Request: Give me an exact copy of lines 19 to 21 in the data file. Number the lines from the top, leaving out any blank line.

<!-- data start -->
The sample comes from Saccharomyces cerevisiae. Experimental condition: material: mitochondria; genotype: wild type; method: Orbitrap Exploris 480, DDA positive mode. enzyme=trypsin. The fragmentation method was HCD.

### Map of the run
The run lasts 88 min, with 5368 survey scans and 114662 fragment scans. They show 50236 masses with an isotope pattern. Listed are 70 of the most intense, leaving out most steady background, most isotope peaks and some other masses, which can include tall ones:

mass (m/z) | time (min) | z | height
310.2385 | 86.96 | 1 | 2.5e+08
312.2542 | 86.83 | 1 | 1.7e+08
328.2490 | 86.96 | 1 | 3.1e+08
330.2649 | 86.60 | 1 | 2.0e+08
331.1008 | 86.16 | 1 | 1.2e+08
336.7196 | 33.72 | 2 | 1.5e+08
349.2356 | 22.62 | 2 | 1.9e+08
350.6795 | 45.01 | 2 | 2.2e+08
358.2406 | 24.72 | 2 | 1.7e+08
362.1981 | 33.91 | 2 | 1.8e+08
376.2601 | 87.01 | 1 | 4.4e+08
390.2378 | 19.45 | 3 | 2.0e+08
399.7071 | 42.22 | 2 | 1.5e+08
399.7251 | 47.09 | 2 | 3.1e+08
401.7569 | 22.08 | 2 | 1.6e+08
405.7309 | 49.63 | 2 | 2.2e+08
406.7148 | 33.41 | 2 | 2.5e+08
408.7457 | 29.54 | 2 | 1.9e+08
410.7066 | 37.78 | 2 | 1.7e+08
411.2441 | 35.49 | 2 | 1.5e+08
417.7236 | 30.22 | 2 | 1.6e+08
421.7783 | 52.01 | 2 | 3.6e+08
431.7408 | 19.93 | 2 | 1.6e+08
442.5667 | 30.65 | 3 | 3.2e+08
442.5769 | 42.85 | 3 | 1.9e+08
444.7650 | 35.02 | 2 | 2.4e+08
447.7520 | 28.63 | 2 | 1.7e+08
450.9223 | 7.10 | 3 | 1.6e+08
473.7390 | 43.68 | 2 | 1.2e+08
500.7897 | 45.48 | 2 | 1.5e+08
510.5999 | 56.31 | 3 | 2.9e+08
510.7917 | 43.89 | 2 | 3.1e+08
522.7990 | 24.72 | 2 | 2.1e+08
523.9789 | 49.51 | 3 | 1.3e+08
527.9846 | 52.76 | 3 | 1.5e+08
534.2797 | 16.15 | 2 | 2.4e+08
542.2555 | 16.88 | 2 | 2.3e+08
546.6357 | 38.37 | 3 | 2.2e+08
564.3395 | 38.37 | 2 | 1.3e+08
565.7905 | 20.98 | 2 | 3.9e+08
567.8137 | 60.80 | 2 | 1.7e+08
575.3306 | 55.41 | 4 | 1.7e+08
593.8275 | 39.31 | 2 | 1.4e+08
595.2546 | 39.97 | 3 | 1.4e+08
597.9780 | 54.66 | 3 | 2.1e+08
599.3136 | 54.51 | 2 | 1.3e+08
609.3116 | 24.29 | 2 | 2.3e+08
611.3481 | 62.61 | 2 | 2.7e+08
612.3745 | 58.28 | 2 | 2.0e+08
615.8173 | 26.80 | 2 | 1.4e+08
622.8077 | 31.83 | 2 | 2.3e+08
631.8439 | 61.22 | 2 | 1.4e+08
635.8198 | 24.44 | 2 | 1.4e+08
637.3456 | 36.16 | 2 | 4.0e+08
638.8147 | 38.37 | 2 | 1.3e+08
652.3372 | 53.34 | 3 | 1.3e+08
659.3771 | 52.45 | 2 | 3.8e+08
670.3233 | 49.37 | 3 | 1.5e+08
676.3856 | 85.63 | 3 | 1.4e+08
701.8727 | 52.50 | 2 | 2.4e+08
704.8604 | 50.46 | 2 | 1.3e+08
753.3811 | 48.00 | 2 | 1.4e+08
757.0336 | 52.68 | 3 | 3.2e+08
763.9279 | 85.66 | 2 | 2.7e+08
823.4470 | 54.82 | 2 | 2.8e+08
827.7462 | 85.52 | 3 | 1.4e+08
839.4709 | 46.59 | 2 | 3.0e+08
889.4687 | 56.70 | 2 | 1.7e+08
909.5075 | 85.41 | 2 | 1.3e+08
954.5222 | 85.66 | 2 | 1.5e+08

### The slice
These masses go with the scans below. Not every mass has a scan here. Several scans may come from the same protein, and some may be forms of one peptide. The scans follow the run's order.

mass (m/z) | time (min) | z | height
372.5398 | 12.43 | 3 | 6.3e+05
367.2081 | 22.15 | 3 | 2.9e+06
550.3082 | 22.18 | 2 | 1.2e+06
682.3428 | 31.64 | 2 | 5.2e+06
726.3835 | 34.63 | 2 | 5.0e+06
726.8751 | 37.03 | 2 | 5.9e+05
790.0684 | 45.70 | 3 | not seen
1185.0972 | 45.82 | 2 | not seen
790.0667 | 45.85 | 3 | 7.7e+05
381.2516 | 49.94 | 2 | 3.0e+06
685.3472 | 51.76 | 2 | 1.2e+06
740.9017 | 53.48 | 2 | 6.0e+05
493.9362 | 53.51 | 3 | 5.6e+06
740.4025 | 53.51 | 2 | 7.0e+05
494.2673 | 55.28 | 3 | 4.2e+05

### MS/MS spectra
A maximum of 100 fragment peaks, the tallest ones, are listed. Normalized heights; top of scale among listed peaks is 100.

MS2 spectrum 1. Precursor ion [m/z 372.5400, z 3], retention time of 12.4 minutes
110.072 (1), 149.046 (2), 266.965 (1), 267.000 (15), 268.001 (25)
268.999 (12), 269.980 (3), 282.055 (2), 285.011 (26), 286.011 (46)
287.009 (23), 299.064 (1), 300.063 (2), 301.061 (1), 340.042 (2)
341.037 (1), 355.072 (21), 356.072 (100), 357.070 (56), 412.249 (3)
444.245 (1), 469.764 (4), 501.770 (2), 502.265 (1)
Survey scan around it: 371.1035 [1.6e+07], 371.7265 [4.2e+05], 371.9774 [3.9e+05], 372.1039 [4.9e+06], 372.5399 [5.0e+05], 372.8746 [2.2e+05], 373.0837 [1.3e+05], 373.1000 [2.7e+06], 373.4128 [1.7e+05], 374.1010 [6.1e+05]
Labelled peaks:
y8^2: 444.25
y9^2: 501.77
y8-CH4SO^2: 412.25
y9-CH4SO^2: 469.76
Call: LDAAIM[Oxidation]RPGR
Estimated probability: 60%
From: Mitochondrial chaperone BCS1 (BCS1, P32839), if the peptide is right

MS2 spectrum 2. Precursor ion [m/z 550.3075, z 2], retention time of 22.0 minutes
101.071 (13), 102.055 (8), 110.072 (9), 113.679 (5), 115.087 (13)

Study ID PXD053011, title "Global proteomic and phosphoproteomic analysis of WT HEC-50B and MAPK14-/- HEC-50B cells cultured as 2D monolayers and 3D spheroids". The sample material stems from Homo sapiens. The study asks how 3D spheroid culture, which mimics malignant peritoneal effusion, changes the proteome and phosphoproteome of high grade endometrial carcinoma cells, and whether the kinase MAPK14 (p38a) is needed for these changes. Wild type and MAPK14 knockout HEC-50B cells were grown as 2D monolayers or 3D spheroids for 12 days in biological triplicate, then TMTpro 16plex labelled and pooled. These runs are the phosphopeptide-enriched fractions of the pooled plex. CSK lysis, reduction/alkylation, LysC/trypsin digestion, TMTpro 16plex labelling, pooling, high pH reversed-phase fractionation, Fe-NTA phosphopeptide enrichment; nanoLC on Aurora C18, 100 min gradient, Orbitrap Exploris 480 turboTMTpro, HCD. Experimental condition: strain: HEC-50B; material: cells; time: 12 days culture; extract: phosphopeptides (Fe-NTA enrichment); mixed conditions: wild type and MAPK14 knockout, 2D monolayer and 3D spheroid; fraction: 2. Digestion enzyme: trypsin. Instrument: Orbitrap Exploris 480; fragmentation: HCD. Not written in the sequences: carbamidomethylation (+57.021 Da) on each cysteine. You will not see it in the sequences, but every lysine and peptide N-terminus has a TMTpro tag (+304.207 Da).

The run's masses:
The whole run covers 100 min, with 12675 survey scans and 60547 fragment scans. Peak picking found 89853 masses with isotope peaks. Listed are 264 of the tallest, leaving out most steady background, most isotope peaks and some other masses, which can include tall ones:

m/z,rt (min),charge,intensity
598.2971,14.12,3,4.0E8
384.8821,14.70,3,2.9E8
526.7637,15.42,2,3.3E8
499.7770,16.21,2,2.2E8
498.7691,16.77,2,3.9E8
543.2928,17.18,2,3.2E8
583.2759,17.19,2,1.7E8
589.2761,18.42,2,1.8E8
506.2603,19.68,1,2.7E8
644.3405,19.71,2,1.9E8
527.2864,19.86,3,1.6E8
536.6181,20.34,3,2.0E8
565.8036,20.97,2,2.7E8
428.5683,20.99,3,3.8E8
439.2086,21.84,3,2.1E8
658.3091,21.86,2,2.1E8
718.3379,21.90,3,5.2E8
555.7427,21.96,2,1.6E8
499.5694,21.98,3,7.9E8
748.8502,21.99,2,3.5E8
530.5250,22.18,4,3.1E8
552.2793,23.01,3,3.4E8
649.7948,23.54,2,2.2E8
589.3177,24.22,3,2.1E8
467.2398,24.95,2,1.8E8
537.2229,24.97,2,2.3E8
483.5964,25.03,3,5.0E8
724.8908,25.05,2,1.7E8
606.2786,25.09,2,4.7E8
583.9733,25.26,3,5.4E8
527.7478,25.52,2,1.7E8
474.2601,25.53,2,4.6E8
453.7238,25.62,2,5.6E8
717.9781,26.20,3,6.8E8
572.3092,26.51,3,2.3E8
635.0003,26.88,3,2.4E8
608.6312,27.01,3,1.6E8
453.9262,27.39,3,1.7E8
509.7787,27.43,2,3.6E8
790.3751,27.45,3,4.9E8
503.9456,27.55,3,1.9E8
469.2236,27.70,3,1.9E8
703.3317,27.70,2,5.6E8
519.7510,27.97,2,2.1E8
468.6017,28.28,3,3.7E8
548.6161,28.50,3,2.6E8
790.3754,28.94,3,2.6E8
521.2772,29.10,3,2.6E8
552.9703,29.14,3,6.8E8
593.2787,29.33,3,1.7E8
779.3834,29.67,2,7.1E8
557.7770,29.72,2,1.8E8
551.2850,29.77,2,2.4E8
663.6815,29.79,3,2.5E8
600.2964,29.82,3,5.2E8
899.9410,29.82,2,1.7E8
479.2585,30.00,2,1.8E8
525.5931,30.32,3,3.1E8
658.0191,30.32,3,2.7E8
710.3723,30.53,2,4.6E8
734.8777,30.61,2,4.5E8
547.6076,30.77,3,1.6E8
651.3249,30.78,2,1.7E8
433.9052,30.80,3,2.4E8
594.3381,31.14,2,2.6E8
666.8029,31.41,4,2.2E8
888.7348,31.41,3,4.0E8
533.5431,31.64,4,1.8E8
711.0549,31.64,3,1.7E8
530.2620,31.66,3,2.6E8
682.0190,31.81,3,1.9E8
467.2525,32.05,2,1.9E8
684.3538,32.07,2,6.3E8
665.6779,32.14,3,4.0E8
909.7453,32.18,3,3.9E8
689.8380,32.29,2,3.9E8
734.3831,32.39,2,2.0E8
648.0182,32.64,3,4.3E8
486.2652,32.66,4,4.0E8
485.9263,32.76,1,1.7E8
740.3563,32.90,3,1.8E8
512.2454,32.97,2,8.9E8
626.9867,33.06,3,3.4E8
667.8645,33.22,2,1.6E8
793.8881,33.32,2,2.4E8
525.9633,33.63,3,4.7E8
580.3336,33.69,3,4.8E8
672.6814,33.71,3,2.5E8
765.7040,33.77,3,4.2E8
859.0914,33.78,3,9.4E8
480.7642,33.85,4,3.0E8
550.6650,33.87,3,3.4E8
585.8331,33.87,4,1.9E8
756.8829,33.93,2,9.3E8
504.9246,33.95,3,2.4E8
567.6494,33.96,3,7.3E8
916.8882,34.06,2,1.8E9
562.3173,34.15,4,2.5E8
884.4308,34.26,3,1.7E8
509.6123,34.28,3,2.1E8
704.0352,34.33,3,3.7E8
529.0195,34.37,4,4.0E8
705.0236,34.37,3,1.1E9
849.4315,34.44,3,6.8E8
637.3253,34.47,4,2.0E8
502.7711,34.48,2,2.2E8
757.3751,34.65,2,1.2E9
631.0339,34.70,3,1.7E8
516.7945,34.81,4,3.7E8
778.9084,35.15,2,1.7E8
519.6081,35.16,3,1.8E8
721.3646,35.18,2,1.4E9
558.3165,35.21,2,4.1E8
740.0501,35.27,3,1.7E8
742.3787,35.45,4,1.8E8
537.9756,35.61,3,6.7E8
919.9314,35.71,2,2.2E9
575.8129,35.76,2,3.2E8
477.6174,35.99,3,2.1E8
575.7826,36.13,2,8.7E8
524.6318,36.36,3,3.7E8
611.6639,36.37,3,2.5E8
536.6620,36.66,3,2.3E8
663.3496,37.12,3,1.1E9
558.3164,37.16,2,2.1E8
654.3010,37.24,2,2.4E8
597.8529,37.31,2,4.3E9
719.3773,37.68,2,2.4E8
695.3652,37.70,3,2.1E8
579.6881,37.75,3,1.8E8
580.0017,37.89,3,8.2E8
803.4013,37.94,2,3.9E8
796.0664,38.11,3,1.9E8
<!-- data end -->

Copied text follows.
401.7569 | 22.08 | 2 | 1.6e+08
405.7309 | 49.63 | 2 | 2.2e+08
406.7148 | 33.41 | 2 | 2.5e+08